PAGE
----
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The newest and most controversial candidate in the mayoral race, Anthony Weiner, said he knows he’s got a lot to prove but believes New Yorkers will be looking forward when choosing the next mayor.
“We’re making a big mistake if we think that voters are looking to the past,” Weiner said in a sitdown Friday with the Queens Chronicle editorial staff, the first of his candidacy. “When they go to flip that switch, it is a fundamental, forward-looking, aspirational thing.”
“This is a totally obvious statement, but being the mayor of the City of New York is a tough job, and people need to make sure they have somebody who’s tough enough to lead, but smart enough to listen and to lead in a collaborative way.”
That’s how City Council Speaker Christine Quinn (D-Manhattan) responded to the first question asked of her during an interview last Thursday with the Queens Chronicle editorial board: the old standard, “What makes you the best candidate?”
The race for mayor of New York City took a long-expected turn last night when Anthony Weiner, the former city councilman and congressman from Forest Hills, entered the contest with an announcement posted on YouTube.
Weiner, who quit the House two years ago after sending lewd photos of himself to young women across the country via social media and then lying to the public about doing so for two weeks, said he had made big mistakes in his life but is looking for a second chance.
(NAPSI)—A new poll on popular though sometimes controversial schooling issues shows that moms of school-age children are frustrated with K−12 education’s current course. Perhaps as a result, they want the ability to choose where and how their children are educated outside of public schools.
Mothers say they should be the ones who decide where their kids go to school—and, increasingly, state lawmakers agree. (NAPS)
Millions of consumers will be faced with a choice to enroll in one of four different Obamacare “metal plans,” on Oct. 1. The metal plans are new categories of health insurance - nicknamed “metal” because each plan is named after a metal - created by the Affordable Care Act, a.k.a. Obamacare.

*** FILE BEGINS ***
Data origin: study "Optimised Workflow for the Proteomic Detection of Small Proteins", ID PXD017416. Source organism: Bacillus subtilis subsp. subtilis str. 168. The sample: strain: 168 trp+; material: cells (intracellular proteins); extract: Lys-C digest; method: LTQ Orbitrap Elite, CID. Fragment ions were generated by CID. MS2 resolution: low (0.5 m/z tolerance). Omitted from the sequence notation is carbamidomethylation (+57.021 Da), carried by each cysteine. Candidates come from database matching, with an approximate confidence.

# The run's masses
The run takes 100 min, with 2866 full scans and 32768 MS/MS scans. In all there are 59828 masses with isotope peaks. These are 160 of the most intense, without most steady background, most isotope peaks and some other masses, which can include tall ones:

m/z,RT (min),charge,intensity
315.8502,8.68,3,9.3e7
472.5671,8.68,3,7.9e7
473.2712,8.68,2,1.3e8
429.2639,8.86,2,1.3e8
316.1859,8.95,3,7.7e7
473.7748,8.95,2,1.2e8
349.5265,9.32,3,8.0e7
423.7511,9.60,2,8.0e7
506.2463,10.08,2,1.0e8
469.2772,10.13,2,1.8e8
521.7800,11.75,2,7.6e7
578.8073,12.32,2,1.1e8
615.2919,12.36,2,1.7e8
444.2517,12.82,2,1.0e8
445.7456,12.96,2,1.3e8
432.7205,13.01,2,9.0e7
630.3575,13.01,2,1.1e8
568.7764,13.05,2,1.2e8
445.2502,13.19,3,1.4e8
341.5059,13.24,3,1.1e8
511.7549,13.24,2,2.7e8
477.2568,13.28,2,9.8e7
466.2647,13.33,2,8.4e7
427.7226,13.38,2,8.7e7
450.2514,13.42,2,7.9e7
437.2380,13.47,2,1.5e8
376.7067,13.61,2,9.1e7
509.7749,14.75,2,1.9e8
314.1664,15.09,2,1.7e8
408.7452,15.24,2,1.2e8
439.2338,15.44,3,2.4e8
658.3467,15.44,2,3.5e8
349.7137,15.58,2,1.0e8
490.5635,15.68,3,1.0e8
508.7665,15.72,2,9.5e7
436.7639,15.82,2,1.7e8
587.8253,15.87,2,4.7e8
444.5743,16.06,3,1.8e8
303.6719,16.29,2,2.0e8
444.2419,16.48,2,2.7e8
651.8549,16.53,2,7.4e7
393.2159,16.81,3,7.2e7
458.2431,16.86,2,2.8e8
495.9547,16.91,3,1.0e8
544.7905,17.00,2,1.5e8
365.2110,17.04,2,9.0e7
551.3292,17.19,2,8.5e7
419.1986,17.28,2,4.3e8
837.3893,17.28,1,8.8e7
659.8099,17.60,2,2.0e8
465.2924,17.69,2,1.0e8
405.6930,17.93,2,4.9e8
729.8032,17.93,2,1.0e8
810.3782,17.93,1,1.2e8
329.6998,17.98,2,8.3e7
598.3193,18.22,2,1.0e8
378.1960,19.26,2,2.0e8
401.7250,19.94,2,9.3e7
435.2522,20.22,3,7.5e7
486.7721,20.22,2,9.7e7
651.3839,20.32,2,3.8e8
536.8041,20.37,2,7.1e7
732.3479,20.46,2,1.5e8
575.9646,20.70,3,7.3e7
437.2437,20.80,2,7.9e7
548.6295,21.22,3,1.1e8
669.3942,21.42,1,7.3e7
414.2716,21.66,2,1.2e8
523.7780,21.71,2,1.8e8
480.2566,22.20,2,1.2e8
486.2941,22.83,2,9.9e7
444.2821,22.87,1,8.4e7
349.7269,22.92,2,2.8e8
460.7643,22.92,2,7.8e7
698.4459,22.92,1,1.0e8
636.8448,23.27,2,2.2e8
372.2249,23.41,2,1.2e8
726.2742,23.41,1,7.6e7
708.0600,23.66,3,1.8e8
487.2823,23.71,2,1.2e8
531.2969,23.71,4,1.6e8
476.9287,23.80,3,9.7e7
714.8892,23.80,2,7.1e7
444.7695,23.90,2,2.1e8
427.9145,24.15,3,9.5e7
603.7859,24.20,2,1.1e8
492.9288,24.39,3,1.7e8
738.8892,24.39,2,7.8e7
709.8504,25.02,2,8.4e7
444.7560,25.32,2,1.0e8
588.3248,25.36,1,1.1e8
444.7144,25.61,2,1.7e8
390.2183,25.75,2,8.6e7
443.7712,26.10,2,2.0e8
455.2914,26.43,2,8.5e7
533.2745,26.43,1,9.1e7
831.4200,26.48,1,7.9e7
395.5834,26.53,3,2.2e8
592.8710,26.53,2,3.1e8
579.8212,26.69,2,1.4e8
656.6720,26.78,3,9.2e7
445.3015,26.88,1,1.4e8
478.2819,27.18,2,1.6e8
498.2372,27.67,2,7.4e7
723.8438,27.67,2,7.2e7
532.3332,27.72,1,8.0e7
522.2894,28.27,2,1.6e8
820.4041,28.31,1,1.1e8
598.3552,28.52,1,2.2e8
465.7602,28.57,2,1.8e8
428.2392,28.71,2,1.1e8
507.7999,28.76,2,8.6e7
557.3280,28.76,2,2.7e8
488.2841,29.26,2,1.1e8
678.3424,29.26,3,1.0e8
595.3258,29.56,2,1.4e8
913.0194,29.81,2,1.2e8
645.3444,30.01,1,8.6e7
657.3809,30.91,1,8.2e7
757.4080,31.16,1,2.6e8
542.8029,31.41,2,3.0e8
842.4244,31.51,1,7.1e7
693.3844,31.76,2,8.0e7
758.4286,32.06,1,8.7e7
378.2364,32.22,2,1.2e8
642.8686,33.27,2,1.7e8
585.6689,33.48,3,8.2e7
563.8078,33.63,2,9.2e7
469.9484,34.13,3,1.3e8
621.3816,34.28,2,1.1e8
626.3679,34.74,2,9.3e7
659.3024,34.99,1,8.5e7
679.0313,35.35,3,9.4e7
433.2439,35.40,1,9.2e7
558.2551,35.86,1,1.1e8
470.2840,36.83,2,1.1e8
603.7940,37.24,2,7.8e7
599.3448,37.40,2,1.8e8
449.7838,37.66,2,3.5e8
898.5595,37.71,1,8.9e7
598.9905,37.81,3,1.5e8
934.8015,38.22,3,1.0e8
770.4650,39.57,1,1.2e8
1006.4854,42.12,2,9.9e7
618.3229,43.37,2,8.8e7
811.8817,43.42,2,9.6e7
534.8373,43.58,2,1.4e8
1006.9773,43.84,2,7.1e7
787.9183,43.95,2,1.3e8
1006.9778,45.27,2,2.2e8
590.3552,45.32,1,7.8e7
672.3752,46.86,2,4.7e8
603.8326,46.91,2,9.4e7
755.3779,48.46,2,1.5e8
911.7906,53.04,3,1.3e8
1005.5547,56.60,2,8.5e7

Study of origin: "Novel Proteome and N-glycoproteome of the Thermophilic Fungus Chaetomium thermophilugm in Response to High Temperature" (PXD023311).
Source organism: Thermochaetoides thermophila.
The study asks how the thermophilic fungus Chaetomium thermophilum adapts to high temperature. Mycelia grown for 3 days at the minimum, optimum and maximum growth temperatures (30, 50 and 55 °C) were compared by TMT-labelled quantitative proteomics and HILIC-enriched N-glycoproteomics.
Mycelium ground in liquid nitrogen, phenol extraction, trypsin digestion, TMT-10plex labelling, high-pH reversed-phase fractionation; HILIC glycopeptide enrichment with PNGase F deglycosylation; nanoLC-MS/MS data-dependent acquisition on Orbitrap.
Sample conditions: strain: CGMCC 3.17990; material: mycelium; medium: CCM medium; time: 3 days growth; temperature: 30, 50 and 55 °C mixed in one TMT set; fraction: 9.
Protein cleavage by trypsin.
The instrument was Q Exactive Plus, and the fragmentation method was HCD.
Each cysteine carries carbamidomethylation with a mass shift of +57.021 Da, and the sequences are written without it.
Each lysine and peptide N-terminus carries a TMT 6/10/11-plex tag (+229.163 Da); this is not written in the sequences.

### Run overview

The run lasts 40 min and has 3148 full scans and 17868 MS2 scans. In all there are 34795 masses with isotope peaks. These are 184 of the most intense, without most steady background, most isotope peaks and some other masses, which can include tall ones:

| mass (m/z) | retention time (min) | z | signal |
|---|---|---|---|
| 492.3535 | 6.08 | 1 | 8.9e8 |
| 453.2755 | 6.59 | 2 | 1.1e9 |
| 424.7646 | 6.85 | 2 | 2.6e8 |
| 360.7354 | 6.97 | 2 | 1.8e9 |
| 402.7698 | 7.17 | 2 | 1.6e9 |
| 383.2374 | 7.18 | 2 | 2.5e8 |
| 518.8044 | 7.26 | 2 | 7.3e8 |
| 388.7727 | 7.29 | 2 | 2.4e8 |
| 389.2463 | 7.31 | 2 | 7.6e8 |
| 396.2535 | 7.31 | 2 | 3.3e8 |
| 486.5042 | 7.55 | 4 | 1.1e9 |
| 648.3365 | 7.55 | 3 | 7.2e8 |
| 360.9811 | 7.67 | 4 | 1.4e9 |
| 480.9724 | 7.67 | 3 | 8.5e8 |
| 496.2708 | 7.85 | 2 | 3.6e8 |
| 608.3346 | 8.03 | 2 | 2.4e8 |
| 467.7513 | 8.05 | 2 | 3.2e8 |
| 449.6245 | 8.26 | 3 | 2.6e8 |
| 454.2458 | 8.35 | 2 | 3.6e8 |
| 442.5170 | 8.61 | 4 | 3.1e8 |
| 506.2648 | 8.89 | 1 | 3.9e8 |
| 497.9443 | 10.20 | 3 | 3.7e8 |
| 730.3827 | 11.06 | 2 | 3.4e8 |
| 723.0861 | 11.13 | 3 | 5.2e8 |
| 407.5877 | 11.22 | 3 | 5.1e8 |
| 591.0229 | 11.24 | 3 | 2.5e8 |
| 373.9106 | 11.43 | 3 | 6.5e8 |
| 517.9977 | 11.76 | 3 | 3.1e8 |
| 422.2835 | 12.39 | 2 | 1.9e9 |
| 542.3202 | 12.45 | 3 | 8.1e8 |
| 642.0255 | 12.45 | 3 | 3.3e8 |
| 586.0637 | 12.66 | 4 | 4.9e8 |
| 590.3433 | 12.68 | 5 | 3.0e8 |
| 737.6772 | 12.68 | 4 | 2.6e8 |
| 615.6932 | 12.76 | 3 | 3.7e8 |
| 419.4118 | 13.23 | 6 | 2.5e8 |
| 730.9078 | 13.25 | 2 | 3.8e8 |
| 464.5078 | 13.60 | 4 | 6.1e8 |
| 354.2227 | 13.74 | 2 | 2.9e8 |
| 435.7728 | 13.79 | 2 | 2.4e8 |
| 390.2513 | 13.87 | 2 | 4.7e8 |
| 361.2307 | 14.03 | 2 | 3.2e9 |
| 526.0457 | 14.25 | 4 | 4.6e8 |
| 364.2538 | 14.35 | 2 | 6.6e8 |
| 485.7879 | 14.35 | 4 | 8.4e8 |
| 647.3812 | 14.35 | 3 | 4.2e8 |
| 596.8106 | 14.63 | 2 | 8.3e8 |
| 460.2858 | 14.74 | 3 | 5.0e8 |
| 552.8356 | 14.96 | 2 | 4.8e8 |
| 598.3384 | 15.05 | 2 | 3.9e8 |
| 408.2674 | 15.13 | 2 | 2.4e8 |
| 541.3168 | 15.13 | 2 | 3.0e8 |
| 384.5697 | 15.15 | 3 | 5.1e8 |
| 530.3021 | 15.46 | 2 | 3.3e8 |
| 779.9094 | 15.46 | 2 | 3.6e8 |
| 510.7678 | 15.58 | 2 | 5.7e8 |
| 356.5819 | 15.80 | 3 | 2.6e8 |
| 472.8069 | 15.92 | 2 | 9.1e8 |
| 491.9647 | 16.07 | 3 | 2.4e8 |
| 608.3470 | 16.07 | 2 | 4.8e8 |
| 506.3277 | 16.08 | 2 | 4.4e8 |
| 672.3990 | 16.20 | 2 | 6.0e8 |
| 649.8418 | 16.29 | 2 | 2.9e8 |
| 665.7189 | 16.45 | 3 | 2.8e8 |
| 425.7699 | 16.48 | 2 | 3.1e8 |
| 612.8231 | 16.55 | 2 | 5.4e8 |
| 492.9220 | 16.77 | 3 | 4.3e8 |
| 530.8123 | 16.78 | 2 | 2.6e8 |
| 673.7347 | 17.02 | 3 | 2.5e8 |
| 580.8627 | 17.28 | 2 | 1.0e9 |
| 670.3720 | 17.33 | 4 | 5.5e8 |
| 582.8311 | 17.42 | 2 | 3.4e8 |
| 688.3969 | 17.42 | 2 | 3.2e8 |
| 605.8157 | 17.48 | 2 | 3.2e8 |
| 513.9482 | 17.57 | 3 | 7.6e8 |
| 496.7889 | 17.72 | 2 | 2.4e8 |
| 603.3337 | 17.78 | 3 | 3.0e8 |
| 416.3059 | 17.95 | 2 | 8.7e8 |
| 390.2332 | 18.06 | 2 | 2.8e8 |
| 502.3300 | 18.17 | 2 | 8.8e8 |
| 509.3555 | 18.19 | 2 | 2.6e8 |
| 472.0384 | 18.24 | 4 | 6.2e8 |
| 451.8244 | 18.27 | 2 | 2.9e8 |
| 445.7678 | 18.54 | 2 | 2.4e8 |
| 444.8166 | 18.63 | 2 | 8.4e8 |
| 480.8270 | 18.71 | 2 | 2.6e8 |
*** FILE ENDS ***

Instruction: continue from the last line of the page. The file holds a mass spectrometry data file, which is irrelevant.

Ten blocks west of Resorts World Casino New York City, a billboard over Rockaway Boulevard advertised casino table games less than two hours away in New Jersey.
To anyone with even the slightest knowledge of marketing, the ad seems to make sense — targeting gamers leaving Resorts World perhaps disappointed that New York City’s first casino lacks real roulette wheels and craps tables.
Shot in Southeast Queens, “Let’s Get Bizzee” is a feature film that is said to truly inspire youngsters to make a change and be a part of the political process, according to director Carl Clay.
Clay’s re-released film will be featured on May 10 at the Black Spectrum Theatre followed by a panel discussion hosted by state Sen. James Sanders Jr. (D-Laurelton) on “Attack on Black Leaders: Corruption or Conspiracy?” at the event.
It’s been done before, he says. A longshot candidate can win the mayoralty of New York City. Just look at the race in 1977.
At this point in that year, former City Councilman Sal Albanese says, there were two candidates polling about where he is now —in the single digits. But their name recognition improved, and in the end, one of them won. That was Ed Koch. The other lost that election but did all right in politics in the end. His name was Mario Cuomo.
(StatePoint) With more women rising to top positions in business and government, the topic of women and their capacity for leadership has been all the buzz in the media lately.